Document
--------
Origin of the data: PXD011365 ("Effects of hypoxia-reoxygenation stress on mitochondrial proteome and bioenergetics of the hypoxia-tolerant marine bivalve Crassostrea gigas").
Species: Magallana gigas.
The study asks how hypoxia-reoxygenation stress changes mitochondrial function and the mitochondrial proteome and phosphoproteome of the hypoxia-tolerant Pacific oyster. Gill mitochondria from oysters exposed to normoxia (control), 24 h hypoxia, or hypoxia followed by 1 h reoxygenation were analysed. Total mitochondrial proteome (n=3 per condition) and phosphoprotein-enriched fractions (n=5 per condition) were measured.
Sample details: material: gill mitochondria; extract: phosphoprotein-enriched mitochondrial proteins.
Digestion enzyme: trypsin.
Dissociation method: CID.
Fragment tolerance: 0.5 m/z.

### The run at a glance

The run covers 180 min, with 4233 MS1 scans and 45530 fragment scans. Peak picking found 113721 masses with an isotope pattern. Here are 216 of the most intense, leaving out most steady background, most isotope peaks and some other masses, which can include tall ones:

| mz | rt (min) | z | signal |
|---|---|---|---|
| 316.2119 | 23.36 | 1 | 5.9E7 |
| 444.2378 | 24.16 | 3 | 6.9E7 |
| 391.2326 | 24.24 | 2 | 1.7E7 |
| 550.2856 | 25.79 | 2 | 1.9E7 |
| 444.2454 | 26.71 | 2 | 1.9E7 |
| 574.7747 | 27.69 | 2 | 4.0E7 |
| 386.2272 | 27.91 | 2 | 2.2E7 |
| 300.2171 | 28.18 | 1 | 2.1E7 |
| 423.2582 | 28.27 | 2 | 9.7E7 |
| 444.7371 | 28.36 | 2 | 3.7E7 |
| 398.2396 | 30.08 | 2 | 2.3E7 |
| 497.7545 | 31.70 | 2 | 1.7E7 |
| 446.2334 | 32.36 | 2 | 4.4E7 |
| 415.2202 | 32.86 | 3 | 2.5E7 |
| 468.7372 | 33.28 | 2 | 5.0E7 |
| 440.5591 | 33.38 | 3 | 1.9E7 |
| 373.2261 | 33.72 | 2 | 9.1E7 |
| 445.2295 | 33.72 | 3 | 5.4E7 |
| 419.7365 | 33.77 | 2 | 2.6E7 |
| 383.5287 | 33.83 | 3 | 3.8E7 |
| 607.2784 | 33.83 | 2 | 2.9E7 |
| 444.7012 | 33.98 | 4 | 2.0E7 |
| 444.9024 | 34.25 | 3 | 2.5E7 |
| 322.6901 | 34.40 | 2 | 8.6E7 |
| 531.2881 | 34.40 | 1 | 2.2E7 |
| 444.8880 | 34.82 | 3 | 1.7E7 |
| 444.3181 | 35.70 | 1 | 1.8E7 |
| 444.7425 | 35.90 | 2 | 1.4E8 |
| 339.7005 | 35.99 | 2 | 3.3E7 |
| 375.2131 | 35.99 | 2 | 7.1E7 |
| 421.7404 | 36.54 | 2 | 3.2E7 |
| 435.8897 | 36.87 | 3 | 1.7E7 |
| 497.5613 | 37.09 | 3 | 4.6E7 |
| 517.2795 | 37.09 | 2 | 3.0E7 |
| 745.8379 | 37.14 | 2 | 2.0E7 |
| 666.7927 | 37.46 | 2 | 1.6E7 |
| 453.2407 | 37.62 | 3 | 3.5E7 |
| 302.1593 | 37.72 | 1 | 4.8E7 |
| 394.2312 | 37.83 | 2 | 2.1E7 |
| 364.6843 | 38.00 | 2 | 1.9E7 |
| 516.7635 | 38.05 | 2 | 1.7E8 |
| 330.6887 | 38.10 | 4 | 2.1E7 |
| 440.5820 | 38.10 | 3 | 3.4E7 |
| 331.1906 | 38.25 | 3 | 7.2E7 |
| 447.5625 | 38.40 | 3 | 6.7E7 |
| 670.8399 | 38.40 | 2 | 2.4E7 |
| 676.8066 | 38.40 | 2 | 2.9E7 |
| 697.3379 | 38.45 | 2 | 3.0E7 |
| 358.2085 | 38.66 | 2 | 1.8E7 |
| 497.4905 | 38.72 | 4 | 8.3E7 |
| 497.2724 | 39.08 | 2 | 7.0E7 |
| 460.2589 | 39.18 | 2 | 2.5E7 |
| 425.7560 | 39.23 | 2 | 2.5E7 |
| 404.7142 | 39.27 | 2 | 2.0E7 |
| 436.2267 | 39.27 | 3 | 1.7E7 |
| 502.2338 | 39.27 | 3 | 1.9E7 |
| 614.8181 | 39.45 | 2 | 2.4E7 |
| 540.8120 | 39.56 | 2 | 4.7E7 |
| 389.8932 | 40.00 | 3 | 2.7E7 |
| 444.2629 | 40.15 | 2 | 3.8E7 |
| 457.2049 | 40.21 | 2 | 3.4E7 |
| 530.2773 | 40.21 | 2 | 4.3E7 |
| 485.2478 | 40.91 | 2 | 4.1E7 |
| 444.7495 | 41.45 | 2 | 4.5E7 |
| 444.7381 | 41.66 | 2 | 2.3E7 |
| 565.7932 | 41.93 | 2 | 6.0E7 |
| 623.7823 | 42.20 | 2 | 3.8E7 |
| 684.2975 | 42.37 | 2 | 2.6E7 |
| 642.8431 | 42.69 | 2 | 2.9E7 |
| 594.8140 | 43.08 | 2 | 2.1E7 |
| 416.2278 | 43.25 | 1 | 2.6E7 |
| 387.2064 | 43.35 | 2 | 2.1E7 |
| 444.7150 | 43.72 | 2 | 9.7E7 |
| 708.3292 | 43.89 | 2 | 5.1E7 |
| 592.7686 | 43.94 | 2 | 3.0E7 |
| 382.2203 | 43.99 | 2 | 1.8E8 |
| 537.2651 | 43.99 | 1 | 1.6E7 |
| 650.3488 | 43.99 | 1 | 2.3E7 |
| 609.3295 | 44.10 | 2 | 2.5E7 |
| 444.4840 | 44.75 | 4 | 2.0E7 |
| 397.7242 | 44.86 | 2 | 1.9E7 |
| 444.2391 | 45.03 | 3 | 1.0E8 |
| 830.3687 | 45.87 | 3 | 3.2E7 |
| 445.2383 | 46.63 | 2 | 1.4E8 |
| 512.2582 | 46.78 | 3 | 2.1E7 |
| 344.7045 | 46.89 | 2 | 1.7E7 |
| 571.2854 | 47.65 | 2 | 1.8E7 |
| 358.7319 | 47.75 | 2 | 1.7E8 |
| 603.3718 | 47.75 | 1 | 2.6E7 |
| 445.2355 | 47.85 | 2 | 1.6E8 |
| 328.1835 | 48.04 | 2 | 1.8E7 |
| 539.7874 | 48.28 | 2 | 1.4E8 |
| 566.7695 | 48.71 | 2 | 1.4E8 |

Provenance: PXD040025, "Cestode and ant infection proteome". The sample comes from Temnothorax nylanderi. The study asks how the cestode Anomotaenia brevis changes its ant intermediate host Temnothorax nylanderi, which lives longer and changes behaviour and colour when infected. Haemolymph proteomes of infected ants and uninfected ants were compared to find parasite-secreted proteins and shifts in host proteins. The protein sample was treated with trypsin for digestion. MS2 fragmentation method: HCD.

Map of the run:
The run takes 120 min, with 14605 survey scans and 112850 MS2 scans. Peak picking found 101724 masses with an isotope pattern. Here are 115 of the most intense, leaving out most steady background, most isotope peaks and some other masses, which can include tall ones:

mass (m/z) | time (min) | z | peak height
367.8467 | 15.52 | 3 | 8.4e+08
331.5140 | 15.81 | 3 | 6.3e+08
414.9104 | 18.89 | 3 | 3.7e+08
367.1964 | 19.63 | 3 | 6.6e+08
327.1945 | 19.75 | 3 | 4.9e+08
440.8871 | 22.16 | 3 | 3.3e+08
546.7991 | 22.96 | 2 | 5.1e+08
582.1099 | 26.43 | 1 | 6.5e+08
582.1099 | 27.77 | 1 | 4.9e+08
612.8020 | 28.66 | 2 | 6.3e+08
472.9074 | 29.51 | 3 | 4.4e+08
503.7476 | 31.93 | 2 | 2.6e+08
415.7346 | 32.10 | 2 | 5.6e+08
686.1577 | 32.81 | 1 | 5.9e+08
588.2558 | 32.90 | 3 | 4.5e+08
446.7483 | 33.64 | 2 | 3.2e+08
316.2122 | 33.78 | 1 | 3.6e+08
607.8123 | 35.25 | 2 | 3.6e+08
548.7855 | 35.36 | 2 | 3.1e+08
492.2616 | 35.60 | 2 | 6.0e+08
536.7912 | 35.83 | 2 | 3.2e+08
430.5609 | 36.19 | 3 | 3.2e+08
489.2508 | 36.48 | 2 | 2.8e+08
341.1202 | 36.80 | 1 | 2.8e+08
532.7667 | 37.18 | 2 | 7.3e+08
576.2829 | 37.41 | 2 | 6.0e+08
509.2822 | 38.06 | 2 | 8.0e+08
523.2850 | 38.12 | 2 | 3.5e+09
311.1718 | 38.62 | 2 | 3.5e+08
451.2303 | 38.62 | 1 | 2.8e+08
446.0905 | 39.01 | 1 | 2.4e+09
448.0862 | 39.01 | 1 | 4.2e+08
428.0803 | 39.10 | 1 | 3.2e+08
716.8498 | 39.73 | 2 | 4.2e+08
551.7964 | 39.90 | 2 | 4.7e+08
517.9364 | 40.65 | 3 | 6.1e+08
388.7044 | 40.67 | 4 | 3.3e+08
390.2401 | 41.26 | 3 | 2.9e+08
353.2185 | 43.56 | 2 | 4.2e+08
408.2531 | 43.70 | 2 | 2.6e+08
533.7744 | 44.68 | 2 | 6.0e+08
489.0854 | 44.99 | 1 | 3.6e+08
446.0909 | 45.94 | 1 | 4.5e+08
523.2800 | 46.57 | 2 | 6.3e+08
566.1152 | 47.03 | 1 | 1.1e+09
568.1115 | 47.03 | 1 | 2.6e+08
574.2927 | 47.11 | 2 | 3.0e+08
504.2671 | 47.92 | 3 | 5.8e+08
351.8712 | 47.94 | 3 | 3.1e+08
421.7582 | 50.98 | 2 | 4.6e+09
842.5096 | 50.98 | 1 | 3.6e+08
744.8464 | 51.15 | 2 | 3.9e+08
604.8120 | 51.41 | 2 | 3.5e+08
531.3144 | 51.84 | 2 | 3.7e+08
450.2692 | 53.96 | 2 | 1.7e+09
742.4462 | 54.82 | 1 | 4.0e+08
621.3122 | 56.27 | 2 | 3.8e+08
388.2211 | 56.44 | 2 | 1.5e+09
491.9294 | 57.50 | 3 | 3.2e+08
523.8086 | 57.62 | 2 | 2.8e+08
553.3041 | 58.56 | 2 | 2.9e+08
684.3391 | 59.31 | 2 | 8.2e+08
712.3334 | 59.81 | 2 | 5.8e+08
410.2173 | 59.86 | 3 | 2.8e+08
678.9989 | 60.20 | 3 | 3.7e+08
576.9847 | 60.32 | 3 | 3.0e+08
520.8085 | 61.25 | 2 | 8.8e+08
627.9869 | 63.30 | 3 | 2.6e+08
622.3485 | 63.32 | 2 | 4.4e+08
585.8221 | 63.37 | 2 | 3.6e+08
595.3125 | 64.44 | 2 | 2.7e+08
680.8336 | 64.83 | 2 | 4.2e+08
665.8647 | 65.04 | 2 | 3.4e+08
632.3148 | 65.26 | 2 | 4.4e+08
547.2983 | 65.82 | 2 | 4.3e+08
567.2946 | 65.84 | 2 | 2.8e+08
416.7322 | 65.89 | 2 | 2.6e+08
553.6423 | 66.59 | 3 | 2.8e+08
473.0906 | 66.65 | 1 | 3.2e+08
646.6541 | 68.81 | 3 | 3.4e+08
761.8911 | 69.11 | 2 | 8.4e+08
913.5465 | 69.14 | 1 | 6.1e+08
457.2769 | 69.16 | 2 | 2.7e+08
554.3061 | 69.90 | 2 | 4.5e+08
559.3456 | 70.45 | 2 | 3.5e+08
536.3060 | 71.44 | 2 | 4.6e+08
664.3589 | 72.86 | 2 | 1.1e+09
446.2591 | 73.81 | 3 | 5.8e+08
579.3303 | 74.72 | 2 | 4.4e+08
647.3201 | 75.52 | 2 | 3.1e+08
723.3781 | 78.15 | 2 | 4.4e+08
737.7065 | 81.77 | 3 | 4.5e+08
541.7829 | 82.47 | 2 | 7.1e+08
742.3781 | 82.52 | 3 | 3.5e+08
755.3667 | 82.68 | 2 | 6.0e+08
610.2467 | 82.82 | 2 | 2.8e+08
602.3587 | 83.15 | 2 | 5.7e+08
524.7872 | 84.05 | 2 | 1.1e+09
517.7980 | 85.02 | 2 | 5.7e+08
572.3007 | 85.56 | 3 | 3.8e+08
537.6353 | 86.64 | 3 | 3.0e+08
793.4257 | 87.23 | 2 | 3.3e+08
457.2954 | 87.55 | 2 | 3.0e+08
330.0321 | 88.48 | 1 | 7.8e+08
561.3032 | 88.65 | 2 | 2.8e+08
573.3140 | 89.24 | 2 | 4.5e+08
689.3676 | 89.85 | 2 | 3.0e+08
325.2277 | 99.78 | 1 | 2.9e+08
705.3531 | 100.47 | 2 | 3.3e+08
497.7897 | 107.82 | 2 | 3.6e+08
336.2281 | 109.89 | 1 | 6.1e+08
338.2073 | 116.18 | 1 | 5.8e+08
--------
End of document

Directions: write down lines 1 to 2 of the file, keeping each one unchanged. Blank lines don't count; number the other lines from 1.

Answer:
Origin of the data: PXD011365 ("Effects of hypoxia-reoxygenation stress on mitochondrial proteome and bioenergetics of the hypoxia-tolerant marine bivalve Crassostrea gigas").
Species: Magallana gigas.